The leaky marine toilet went overboard to be replaced by a bucket in a wooden box. Stripped to the essentials, sailing alone and without an engine or electric gadgets, I hoped would teach me whatever I hadn't learned about sailing and myself during my first circumnavigation. I've found trying to articulate or justify this kind of thing to the average person is usually unproductive. You either have an understanding of this brand of adventure spirit or you sit back and scoff at the impracticalities of it. Those who need to ask "why" are unlikely to be satisfied with any explanation. I also remind myself that my dream is not anyone else's dream, so I won't waste time trying to convince others to follow my path. Whatever I'm doing at any moment is not necessarily a lifetime philosophy commitment. People and ideas evolve - one path leads to another.

In early March I set out from Ft. Lauderdale intending to sail nonstop through the Bahamas and Windward Passage to Panama. But on my third day out, strong easterly winds caused me to take shelter for two days in a protected cove at Bahamas uninhabited Royal Island. Once underway again, we tacked east of the Bahamas and then turned south.

Entering the Windward Passage near the coast of Cuba at night, a line of squalls had me running under bare poles. Just then a freighter crossed in front of me, and either seeing me on radar or noticing my kerosene lantern, he stopped and shined a searchlight at us, apparently to see if I was in distress. If I hadn't been in distress before, I surely was now. I rushed forward to try hoisting the storm trysail and turn Atom back into the wind, but there was no time. Moments before the wind drove us into the black steel side of the ship, her skipper finally realized his mistake and put his engines full ahead. We slid by close under her stern and I knew then, if I hadn't fully realized before, this was not going to be an easy voyage.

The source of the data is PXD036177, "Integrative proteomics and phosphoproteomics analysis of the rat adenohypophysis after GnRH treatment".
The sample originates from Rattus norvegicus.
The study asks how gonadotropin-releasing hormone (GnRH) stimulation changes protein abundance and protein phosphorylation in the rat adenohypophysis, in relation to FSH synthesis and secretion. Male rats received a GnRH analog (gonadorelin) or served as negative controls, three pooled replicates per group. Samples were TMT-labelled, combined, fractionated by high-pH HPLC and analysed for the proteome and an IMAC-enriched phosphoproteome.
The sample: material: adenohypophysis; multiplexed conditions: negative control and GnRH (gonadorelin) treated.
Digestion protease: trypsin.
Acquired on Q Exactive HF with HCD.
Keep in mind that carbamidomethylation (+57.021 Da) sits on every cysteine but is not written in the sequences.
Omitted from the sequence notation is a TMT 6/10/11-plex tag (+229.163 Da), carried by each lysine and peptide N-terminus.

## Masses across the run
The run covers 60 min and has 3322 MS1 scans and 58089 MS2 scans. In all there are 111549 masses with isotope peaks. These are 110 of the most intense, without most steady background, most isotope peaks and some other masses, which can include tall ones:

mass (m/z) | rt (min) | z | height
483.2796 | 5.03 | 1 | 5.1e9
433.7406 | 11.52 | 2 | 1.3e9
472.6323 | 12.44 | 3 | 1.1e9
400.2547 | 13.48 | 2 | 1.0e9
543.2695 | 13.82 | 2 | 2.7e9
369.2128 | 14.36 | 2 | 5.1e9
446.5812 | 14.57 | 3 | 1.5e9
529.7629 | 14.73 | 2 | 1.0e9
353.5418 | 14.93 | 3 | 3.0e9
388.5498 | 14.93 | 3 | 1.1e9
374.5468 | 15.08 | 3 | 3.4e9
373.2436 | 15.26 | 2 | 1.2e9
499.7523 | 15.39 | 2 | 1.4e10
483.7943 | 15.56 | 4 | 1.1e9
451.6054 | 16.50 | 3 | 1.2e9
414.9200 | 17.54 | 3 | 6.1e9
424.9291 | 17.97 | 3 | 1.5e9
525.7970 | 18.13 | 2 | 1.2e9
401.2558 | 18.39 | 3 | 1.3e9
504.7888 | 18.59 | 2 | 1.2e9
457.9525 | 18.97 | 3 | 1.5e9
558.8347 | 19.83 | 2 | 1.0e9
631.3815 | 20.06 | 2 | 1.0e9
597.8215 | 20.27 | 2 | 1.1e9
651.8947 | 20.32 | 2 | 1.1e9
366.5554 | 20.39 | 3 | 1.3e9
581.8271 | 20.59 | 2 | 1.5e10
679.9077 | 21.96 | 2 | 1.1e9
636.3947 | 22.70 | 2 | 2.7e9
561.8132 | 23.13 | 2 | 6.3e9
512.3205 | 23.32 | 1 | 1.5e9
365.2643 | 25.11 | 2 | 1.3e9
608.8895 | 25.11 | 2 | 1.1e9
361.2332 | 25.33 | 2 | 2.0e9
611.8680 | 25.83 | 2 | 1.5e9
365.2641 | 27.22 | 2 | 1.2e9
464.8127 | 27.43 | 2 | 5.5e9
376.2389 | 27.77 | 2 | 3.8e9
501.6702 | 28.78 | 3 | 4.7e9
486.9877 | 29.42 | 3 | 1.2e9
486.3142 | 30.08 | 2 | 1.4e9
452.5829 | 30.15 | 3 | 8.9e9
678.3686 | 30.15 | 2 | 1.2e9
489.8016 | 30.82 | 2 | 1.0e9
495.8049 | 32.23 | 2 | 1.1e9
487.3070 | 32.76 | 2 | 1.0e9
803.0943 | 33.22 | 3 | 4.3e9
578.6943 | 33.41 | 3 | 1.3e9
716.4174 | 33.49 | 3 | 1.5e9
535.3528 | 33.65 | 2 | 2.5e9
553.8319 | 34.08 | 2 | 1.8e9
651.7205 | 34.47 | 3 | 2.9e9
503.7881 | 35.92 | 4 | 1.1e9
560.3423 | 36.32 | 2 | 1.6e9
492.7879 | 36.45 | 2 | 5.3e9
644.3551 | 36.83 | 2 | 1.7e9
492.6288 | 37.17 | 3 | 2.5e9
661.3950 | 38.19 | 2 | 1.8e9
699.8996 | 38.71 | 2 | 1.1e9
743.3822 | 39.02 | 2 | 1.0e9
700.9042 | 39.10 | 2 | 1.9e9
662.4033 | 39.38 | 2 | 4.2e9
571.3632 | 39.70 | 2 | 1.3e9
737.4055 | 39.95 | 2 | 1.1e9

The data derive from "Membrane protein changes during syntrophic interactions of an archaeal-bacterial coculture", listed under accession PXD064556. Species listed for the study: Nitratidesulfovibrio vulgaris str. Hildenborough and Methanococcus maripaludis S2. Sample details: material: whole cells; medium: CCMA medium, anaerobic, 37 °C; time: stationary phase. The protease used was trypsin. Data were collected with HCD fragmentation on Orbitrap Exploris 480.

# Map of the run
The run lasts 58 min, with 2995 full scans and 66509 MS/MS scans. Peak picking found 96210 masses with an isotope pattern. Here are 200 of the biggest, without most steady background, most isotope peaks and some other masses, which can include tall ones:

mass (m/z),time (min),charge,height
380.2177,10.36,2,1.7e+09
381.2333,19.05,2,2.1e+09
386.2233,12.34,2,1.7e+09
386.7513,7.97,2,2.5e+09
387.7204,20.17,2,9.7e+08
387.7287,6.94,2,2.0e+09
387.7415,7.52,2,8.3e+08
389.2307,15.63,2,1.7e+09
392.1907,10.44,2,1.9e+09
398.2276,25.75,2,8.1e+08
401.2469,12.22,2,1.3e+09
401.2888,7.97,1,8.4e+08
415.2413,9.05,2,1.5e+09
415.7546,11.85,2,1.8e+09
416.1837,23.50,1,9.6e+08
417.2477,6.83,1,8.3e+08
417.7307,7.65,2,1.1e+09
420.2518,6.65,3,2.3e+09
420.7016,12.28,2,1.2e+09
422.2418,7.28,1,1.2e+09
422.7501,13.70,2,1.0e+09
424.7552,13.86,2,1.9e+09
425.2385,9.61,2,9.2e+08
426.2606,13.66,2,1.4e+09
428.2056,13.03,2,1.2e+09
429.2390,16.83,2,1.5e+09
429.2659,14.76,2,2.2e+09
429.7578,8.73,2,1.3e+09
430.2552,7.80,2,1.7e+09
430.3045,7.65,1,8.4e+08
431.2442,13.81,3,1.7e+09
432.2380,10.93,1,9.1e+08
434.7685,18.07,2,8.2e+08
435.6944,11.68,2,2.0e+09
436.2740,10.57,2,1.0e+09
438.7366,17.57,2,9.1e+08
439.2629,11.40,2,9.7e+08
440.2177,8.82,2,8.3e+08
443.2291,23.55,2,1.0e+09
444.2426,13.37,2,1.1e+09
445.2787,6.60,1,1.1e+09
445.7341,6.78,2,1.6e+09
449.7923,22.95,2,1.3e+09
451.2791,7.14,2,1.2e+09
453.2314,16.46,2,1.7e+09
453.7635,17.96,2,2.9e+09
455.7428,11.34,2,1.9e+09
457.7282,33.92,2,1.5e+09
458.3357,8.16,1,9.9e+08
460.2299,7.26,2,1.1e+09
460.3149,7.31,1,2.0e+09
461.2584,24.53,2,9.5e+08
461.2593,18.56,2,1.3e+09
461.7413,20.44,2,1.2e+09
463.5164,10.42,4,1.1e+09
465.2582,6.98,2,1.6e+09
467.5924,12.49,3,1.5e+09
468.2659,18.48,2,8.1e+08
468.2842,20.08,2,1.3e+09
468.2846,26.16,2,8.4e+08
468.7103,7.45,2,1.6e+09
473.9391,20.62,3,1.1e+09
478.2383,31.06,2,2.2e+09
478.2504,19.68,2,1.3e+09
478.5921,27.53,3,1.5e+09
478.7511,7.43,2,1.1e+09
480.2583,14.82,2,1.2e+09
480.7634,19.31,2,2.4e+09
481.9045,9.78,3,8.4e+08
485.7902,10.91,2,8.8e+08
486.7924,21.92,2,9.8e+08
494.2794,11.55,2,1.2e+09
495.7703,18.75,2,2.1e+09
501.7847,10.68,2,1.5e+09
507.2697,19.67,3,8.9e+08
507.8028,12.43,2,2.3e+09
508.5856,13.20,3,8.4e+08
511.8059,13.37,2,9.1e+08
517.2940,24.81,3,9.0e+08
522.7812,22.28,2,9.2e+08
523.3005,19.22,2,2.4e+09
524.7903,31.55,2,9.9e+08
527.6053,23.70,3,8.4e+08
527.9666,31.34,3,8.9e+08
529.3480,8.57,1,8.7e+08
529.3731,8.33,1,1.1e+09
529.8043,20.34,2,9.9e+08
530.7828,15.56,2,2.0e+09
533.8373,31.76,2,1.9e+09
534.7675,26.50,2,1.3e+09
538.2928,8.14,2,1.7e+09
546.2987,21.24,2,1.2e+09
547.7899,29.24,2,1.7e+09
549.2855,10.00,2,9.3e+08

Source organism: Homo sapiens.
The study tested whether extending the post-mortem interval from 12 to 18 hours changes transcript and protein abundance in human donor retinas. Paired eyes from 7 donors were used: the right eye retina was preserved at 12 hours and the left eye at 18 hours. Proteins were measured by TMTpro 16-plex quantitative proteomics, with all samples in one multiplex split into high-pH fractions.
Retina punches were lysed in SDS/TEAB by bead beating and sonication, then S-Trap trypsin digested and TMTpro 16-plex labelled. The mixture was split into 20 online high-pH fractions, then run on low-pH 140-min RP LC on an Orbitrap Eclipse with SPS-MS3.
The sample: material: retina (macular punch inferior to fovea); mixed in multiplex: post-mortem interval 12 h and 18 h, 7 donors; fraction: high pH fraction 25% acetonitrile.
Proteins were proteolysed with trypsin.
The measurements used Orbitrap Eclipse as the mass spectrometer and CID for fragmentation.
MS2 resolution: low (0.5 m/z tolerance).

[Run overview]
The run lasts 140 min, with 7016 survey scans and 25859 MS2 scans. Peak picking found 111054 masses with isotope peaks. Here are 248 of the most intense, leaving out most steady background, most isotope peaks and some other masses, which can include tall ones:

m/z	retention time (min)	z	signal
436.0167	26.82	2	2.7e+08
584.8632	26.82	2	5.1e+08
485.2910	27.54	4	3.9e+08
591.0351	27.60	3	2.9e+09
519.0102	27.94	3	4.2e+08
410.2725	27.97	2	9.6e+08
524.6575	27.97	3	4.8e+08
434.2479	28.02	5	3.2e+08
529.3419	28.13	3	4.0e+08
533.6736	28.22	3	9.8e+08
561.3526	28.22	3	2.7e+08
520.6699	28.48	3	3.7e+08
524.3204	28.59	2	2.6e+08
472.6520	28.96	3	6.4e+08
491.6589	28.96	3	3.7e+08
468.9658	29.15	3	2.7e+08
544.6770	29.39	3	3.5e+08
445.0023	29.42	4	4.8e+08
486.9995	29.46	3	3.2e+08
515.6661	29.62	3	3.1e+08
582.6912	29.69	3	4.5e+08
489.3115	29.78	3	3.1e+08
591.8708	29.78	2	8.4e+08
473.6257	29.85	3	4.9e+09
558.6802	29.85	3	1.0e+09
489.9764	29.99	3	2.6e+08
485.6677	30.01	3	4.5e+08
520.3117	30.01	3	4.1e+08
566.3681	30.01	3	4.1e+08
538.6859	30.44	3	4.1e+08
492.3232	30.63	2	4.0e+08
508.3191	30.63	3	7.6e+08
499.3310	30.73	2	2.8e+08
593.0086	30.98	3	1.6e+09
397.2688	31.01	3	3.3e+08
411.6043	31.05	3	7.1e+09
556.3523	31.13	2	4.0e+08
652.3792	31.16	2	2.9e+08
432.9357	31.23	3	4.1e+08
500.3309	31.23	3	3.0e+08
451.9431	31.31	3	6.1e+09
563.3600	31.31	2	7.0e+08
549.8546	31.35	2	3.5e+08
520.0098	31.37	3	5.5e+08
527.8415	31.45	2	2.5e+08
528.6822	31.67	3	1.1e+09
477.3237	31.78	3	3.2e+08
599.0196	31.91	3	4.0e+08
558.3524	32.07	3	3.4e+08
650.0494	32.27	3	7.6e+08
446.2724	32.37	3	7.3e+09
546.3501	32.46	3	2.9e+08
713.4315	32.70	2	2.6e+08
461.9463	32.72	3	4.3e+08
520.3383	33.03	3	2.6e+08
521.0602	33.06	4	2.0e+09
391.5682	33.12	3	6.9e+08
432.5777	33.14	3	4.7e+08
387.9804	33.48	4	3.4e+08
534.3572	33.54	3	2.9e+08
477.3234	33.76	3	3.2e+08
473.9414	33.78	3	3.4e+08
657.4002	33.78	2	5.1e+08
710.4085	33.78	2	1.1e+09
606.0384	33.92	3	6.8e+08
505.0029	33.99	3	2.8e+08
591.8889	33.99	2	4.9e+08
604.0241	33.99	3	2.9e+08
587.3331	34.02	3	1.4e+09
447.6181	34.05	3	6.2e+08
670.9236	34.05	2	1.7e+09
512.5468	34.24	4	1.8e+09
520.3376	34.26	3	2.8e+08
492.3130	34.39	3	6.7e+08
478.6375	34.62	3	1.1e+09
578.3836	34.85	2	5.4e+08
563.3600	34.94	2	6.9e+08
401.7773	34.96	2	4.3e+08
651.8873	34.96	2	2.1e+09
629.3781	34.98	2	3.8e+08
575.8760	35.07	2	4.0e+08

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Passing through squalls near Panama

To transit the Panama Canal you must have an engine, of course. The best I could come up with on short notice was to borrow an outboard motor from another sailboat which I hung on Atom's transom. Unfortunately, I found it wouldn't start and hastily arranged to pay another sailboat to tow us if necessary. When the pilot arrived and said "Let's start the engine and get going" I told him the outboard would be slow and with this fair wind we could go faster under sail. "Whatever's faster is fine with me," he said, so we sailed up to the entrance of the first lock, dropped sails, and rafted along our buddy boat who pulled us into and out of each lock. We got lucky with a steady following breeze and were able to sail the entire way including crossing the twenty-two mile long Gatun Lake under spinnaker at 6 knots, even passing some of the motoring sailboats. The pilot was on the boat for 13 hours and didn't even realize our motor didn't work! I don't think I'd have the nerve to try and pull that one off again, particularly with the heavy fines imposed for not having a functioning motor at your scheduled transit time.